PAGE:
Groins are shore protection coastal structures that alter the offshore current and wave patterns to lessen the effects of erosion on the shoreline.

They are categorized based on their length, height, and permeability and can be constructed from materials like concrete, stone, steel, or wood.

It can be impermeable or permeable and are often built vertical position to the shoreline.

Containment Dikes:

Containment dikes are berm or retaining walls made of concrete, earth, or both that can be temporary or permanent that are used to contain spills in structures.

Diking, one of the most common forms of containment, is an effective method of environment protection for the above-ground liquid storage tanks and the rail car or tank truck loading and unloading regions.

 Diking can offer one of the best safeguards against stormwater contamination because it encloses the problem area, contains the spill, and keeps the spill materials isolated from the stormwater outside of the diked area.

Dikes typically have a mild slope, typically of the magnitude of 1:2 or less. A dike is made up of an inner slope, a crest, an outer slope, which is frequently beamed, and toe construction.

Reef Breakwaters:

Reef breakwaters are long and short submerged coastal structures that run parallel to the coast and are intended to force waves trying to break over the reef to reduce wave action on the beach.

They are usually built as an even mass of stone or concrete armor units that resembles a structure made of rubble.

The breakwater can be made to change shape due to wave action or it can be formed to be steady.

Reef breakwaters can be narrowly crested like disconnected breakwaters in shallow water or wide crested with a lower crest elevation, comparable to most natural reefs that have a fairly wide rim parallel to the coastline.

In addition to breaking waves and subsequent energy dissipation, reef breakwaters could be used to control wave action by refraction and diffraction.

Submerged Sill:

A submerged sill is a particular kind of reef breakwater that is built near the shore and then used to add a structural shield to the beach profile in order to slow the motion of offshore sand.

The onshore sand movement, however, might also be halted by the sill. The sill creates a break in the beach profile, making the beach behind it perched because it is wider and at a higher elevation than nearby beaches.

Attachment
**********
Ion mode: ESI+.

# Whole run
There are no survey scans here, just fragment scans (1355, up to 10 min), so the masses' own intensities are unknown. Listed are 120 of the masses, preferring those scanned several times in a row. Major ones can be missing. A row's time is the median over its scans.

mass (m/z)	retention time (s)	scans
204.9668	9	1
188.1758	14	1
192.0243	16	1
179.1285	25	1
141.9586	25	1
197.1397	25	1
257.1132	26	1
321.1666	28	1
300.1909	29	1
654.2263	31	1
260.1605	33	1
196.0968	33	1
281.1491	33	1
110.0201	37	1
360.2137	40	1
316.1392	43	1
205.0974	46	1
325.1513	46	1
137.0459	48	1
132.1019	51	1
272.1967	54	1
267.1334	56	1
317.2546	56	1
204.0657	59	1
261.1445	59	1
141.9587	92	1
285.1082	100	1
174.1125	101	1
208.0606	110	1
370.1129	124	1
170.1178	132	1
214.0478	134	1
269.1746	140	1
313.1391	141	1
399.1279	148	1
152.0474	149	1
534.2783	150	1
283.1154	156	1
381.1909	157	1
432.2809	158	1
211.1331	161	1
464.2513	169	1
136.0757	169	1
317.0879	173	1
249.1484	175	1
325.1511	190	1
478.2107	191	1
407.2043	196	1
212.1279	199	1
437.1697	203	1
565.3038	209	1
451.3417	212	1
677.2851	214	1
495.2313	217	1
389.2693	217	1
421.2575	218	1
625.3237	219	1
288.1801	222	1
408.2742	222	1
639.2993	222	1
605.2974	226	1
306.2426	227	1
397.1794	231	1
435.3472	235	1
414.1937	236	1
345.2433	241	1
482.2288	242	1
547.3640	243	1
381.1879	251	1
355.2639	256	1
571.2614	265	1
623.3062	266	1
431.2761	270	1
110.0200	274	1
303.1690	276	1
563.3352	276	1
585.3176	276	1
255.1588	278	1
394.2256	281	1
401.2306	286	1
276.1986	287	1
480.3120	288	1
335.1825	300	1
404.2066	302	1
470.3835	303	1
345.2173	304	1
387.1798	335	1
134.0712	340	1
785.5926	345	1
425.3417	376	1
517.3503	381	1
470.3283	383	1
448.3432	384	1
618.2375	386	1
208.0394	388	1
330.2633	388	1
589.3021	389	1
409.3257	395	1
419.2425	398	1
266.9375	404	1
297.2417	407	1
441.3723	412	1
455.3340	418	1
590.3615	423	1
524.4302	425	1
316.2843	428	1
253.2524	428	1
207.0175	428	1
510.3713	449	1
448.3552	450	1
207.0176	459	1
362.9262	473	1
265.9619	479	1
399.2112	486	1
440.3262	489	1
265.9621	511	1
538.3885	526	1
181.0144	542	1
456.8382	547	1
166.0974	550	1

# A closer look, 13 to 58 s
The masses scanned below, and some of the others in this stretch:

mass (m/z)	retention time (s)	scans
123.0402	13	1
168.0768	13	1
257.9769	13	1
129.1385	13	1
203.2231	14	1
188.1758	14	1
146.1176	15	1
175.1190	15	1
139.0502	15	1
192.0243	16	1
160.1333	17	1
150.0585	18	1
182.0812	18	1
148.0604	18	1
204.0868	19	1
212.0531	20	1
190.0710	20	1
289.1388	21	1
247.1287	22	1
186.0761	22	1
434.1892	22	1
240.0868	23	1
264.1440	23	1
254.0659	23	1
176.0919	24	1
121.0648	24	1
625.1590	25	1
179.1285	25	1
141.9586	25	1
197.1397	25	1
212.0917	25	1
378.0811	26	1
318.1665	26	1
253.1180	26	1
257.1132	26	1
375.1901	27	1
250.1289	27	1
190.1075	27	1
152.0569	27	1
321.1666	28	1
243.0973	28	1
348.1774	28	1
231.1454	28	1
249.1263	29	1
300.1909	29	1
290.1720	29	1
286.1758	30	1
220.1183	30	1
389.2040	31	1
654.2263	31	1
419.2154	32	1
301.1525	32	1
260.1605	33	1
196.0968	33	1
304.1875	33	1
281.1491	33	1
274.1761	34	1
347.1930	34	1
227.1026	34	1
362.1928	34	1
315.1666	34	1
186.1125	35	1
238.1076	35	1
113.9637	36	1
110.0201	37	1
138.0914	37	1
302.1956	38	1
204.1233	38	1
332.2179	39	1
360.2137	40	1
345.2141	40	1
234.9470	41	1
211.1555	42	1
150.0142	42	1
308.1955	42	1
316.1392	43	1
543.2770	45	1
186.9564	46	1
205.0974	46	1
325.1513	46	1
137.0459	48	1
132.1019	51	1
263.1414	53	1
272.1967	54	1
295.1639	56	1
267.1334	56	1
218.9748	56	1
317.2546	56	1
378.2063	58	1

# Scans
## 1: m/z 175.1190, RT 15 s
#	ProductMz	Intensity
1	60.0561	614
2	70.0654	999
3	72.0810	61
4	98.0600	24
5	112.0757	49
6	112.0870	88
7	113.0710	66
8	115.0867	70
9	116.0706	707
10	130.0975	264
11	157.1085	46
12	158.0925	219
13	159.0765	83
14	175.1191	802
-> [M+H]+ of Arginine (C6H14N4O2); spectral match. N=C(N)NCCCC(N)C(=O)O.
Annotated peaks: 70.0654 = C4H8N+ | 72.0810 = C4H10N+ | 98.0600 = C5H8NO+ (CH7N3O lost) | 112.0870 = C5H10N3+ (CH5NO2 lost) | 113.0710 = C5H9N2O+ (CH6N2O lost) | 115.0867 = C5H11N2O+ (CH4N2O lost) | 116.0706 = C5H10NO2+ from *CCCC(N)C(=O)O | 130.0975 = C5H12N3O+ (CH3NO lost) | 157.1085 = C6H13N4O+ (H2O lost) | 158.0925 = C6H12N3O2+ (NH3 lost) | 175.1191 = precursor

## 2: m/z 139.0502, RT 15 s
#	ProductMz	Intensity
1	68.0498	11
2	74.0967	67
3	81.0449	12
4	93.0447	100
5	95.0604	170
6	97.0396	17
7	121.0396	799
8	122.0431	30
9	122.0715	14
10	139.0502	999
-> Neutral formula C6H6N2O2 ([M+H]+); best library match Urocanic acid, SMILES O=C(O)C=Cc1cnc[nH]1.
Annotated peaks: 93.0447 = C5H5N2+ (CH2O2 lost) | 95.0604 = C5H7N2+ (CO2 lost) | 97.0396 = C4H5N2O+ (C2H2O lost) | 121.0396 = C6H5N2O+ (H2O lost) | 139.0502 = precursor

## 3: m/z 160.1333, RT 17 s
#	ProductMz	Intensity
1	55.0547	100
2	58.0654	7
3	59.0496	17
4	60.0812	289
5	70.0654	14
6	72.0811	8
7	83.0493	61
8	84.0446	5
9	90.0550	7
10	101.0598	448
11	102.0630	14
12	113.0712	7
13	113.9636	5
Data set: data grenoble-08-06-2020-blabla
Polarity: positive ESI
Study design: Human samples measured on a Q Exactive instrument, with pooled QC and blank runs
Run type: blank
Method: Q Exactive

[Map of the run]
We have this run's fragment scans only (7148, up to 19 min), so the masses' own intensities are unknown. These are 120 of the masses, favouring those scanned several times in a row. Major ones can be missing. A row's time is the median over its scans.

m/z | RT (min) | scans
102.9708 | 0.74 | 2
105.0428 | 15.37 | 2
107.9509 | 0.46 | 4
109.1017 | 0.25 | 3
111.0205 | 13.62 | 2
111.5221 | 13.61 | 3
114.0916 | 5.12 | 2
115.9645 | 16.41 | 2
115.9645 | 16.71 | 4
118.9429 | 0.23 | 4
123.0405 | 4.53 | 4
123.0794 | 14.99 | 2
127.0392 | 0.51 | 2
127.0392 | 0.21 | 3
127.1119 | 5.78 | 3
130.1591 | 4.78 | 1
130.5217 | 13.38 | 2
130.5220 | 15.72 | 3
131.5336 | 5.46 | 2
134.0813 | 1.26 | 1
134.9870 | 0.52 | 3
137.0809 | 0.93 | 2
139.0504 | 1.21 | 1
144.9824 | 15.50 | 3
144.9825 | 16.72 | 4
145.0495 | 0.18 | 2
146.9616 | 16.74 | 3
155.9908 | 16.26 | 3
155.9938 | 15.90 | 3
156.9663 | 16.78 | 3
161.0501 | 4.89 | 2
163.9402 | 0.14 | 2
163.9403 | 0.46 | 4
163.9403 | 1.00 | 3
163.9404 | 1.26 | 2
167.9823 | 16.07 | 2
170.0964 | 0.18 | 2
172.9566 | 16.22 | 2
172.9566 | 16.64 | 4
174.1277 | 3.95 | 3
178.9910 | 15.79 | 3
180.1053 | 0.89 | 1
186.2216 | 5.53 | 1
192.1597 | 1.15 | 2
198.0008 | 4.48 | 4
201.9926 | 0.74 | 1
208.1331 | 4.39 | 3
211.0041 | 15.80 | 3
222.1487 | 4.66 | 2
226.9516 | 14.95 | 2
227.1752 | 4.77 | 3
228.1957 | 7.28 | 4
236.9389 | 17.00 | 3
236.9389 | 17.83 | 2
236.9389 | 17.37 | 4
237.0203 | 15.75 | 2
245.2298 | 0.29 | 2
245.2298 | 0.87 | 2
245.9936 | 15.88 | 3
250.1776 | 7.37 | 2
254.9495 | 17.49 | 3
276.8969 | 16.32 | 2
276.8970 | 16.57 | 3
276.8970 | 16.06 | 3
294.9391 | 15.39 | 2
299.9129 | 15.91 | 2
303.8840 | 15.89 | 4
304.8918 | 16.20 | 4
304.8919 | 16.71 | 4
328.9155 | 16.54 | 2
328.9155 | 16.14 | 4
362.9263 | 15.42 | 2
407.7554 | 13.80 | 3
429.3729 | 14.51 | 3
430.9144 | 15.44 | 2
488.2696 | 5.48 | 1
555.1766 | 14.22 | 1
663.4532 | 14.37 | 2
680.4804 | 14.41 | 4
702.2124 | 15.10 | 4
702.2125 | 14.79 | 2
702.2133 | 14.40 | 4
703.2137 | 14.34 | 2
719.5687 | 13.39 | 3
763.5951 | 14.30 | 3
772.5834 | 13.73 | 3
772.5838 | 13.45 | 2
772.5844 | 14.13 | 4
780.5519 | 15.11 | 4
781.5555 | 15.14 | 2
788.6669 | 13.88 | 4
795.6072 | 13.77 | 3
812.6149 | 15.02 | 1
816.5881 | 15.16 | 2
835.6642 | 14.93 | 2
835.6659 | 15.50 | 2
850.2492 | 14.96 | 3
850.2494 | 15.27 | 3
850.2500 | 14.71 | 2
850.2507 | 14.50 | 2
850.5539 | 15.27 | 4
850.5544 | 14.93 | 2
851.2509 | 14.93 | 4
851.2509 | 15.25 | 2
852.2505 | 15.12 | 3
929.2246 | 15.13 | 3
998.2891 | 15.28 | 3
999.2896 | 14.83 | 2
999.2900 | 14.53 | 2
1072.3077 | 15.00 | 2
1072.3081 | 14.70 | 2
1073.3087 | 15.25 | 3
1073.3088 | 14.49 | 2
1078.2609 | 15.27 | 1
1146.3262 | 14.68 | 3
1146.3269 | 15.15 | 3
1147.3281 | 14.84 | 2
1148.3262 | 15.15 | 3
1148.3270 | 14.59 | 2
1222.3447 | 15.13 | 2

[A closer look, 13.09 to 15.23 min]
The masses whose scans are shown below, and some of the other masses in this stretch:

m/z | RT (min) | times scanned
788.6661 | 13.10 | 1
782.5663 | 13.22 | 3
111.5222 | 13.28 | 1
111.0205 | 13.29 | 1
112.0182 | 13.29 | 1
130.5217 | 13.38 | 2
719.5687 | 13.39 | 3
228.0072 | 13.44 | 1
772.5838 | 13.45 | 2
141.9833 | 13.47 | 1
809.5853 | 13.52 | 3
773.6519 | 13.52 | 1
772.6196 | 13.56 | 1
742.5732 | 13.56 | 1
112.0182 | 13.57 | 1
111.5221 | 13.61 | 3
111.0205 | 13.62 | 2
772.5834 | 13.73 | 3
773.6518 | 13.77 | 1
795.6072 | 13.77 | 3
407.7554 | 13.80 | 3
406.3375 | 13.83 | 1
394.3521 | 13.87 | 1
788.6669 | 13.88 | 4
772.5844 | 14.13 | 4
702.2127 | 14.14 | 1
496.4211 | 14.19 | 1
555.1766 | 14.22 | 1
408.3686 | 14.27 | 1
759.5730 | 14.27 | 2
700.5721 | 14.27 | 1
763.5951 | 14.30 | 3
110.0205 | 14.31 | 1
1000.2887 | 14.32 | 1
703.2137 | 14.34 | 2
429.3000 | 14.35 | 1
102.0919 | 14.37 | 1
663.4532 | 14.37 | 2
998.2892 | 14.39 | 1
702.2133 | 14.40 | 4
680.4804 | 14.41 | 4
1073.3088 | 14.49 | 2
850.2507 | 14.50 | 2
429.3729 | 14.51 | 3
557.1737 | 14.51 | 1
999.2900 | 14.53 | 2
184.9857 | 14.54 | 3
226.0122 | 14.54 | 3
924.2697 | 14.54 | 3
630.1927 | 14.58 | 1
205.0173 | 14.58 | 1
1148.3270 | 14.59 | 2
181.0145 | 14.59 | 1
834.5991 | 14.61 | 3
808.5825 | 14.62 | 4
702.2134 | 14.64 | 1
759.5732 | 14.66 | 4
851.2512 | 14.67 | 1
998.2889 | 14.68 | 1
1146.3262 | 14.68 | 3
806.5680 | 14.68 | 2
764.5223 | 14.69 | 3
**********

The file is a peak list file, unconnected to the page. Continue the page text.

Additionally, beach material that has been artificially positioned on the beach profile behind the sill is retained using submerged sills.

Typically, submerged sills are constructed using prefabricated or commercially available rock-armored or rubble-mound structures.

Sills that are submerged pose an invisible risk to boats and swimmers.

Navigation Coastal Structures:


The arrangement and cross-section of a breakwater have some bearing on the hydraulic loading of the armour or cover layer.

 Furthermore, these geometrical features are what primarily determines the bulk volume of a breakwater. Due to their protruding position, breakwaters are frequently exposed to relatively high wave loadings.

It is frequently necessary to place high demands on the armour components, construction methods, and equipment because the required armour strength strongly depends on the wave height.

Overtopping may be permitted or not depending on the specific function of the breakwater, a decision that has significant implications for the structure’s design.

The most popular breakwater concepts are as follows:

  • Berm breakwater; conventional rubble mound breakwater.
  • Reef-like architecture.
  • a submerged or low-crested breakwater.
  • a rock-based caisson breakwater.
  • Breakwater with a composite caisson and rubble mound.


Typically, materials like concrete, steel, stone, wood, and occasionally asphalt used as a binder are used to construct jetties.

This structure is built at a harbor or river mouth and extends into deeper water to prevent sandbar formation and control currents.

Advantages of Coastal Structures:

  1. This is the best for stabilizing a shoreline at a specific location.
  2. It protects against or mitigates flooding.
  3. Coastal structures can have detrimental ecological effects within the coastal zone and partially impede recreational use of the coastal zone.

Disadvantages of Coastal Structures:

  1. It has visual effects.
  2. Access limitations on both the horizontal and vertical axes.
  3. It also has a crushing defeat of sand due to the armouring of the shoreline.
  4. Placement losses due to the construction of a seawall or revetment.
  5. They have passive deterioration.
  6. Also has active erosion.
Also read: Pneumatic Structures | Types of Structures | Diagrid Structural System


The coastal protection structures were constructed to shield a portion of the shore from beach erosion and seawater flooding.

The configuration of the shoreline can be greatly impacted by coastal structures, while impacts are brought about by the building, upkeep, and structures.

Hello, I'm Rahul Patil founder of, I had studied B.E. Civil. This blog provides authentic information regarding civil structures, equipment, materials, tests & much more.